Martin will be speaking at some upcoming events, and this topic is far from over.
The City of Los Angeles is considering building out a citywide Wi-Fi network. It's a good idea, but rumor has it that they are considering an anchor tenant model, similar to what Earthlink tried to be in Philadelphia, San Francisco, Anaheim and a few other cities. The model, which some former execs I know from Earthlink were not in favor of from the start, is fraught with the challenge of one backer who wants to be both the builder and then the manager which operates and maintains the network.
I'm much more in favor of the multi-tenant model that exists in France where the operations costs are shared by mobile and fixed line operators, who in turn provide access to their customers. In Los Angeles this type of model would be thus open to the likes of Time Warner and Comcast to market to their customers as well, much like what they are doing elsewhere.
Given the size of Los Angeles, one also has to wonder if the whole City needs to be lit up, or if it would make more sense to build out the city and county in stages, where they gauge adoption, behavior and usage.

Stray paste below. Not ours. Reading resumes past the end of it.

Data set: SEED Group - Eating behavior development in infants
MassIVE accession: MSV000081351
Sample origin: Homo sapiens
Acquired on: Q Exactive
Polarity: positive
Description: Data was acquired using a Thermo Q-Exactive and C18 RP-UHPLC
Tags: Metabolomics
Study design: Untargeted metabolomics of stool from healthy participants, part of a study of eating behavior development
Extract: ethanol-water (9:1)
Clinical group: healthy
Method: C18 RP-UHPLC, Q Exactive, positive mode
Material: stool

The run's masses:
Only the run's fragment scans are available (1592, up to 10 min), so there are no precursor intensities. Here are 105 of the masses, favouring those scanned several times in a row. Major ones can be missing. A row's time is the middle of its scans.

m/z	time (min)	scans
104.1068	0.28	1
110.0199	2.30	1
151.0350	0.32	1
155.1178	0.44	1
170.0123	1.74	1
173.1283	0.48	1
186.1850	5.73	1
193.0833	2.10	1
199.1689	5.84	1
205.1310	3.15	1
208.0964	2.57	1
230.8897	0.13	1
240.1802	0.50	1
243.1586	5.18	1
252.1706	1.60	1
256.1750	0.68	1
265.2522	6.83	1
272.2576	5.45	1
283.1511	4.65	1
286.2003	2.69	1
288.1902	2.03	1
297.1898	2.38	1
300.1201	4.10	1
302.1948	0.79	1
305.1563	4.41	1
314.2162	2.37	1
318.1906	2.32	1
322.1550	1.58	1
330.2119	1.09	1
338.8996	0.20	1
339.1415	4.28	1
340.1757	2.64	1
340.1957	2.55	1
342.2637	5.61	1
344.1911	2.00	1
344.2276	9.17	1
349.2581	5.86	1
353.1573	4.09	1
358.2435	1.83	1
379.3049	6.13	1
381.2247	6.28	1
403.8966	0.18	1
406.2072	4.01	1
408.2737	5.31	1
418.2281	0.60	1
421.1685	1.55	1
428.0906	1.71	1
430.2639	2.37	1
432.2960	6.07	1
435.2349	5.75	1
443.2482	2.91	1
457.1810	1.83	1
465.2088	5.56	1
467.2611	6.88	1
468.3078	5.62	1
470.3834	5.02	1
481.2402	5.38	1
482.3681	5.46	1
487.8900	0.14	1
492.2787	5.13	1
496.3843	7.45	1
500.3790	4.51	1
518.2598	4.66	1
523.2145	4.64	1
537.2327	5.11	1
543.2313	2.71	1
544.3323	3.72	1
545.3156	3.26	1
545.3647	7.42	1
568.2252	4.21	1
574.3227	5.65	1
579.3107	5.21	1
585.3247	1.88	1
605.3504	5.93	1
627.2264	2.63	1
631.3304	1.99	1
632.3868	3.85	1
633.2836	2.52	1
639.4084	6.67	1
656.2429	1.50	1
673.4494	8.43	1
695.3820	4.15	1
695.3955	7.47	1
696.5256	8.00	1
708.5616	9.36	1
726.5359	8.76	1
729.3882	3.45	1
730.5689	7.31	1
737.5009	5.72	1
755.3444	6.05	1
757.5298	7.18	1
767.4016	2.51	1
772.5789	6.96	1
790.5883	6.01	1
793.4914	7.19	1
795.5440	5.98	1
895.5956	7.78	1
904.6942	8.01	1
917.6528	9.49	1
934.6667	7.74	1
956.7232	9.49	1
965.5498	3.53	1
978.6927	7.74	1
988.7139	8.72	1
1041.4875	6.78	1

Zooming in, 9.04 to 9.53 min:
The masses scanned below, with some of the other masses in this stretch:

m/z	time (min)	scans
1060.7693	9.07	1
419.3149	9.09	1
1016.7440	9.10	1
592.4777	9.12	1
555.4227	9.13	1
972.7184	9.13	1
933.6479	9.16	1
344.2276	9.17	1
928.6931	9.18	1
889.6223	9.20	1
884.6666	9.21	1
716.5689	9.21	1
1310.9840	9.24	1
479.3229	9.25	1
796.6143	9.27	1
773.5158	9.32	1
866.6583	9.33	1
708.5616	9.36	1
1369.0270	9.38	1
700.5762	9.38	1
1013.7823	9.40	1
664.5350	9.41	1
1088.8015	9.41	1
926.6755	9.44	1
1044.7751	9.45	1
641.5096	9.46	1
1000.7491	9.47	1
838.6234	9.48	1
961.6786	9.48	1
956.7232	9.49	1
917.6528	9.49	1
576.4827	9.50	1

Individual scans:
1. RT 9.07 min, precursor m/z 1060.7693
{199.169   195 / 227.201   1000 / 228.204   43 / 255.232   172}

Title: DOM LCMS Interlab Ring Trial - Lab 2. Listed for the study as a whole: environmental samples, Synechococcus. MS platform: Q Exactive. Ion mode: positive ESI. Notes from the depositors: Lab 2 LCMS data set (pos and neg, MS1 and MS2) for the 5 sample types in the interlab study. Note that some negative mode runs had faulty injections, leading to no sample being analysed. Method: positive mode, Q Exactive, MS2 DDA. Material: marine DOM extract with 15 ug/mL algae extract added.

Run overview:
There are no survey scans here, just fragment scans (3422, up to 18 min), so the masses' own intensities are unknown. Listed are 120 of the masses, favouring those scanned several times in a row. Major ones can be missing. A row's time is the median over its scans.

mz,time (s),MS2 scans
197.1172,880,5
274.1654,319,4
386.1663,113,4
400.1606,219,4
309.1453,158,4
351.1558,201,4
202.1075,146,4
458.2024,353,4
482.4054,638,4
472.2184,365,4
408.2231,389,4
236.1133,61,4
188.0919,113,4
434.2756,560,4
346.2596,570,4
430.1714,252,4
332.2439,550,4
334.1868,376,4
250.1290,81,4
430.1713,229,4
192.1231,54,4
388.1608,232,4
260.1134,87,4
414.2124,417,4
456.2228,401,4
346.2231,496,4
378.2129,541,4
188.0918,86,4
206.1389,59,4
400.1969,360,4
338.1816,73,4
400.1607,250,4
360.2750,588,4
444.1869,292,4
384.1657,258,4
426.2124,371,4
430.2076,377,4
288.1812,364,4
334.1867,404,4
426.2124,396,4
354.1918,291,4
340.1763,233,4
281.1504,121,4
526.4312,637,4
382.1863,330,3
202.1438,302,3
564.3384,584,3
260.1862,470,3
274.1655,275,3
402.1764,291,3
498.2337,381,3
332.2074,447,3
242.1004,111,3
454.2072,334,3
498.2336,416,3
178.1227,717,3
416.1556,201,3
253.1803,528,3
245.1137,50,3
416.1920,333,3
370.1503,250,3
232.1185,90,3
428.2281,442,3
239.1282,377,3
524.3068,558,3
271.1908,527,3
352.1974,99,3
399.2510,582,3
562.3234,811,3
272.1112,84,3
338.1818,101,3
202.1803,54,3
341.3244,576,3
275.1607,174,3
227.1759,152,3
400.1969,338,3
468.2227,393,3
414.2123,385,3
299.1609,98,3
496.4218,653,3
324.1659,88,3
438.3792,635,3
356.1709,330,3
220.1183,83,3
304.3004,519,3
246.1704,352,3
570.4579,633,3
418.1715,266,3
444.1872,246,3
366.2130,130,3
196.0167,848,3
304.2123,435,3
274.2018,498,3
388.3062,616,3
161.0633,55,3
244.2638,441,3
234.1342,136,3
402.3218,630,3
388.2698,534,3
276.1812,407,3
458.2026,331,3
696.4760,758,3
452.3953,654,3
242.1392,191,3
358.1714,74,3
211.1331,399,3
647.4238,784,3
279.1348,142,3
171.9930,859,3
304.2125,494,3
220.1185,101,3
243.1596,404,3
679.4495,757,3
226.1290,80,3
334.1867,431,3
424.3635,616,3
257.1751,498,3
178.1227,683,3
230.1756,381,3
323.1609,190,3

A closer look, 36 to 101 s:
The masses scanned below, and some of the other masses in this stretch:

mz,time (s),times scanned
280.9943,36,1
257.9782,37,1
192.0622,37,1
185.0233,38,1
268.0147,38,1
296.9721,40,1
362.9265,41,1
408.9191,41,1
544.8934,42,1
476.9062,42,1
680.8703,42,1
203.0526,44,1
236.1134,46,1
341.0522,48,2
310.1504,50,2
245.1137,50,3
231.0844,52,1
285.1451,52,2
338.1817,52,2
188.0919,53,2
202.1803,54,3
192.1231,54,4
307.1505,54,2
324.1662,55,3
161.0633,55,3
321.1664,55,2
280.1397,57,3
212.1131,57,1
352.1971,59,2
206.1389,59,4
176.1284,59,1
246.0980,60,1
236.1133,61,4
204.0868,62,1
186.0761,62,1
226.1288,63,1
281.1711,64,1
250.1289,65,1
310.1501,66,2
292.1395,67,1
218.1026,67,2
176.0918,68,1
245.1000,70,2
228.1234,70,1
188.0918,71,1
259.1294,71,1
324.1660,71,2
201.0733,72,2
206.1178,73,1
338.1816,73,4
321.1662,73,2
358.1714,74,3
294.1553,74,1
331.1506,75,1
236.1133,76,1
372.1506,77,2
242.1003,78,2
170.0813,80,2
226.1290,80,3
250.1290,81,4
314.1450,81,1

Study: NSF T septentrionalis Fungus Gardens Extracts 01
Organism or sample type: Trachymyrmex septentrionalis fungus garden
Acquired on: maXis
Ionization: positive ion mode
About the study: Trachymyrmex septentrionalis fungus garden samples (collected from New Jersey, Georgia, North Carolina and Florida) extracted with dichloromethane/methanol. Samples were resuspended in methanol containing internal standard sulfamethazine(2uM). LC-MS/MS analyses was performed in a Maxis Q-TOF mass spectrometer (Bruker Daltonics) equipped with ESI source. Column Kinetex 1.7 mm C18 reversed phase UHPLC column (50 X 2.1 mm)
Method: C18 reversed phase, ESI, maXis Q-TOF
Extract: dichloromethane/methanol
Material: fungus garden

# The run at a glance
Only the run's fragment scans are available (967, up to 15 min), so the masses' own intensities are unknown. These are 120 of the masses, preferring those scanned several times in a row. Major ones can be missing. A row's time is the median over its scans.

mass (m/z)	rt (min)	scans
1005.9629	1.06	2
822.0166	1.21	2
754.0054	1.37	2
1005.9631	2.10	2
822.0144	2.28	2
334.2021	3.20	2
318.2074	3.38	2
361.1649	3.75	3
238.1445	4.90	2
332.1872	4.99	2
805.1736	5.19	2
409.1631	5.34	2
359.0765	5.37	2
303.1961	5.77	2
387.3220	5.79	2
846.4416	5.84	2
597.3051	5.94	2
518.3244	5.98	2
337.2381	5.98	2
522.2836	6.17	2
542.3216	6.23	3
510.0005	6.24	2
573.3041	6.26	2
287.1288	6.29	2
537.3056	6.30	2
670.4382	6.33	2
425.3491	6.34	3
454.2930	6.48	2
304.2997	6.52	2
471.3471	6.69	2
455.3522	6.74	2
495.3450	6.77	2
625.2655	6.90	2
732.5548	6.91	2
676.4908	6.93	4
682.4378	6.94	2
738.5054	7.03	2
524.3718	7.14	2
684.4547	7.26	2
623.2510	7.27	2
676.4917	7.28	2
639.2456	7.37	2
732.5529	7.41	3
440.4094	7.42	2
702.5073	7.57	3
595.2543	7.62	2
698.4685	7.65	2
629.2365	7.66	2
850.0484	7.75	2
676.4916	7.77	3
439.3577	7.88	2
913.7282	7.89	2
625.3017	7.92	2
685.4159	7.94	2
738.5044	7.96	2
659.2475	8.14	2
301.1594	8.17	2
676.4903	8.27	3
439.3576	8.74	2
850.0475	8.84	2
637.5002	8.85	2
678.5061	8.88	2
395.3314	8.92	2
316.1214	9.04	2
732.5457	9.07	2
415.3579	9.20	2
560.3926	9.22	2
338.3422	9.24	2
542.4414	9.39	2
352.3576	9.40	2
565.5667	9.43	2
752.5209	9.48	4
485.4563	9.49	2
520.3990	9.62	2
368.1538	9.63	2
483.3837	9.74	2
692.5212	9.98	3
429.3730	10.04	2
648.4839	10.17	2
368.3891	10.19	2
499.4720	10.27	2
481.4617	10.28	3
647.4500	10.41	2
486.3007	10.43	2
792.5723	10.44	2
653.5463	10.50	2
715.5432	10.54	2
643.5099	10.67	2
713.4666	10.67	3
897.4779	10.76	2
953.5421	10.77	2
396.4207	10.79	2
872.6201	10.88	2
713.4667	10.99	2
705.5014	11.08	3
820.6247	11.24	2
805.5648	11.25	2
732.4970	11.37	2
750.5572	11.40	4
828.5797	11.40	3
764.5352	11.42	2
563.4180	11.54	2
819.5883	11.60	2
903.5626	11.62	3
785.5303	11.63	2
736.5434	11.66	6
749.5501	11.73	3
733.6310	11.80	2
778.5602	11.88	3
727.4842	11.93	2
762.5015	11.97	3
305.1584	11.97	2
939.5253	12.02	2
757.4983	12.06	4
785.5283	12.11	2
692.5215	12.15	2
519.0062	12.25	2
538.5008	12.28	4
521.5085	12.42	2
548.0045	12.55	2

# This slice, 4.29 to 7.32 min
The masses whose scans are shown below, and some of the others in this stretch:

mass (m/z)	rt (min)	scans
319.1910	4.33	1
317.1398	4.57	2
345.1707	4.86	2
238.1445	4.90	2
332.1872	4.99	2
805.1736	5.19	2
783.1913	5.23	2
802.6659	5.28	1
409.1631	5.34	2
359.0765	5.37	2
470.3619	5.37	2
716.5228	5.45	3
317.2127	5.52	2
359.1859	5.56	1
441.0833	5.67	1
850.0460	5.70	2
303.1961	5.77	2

While the panels are interesting, and mine will be highly charged as always, the social aspects of IT Expo and the networking is what does it for me. With room prices and airfare to Las Vegas so low, this summer's IT Expo has to be the most expense account friendly event of the year in telecom.
Reading through the story and then going into the Skype Developer web site makes me feel this is a play on the whole Microsoft approach to WebRTC that is slowly emerging. At the same time seeing, and hearing, the improvements made to Google Hangouts, I'm becoming less and less Skype centric as I'm now receiving calls inside the browser via Hangouts.
To me this feels more like death by a thousand cuts as Skype seems to be making changes that make them less relevant and more challenging to work with.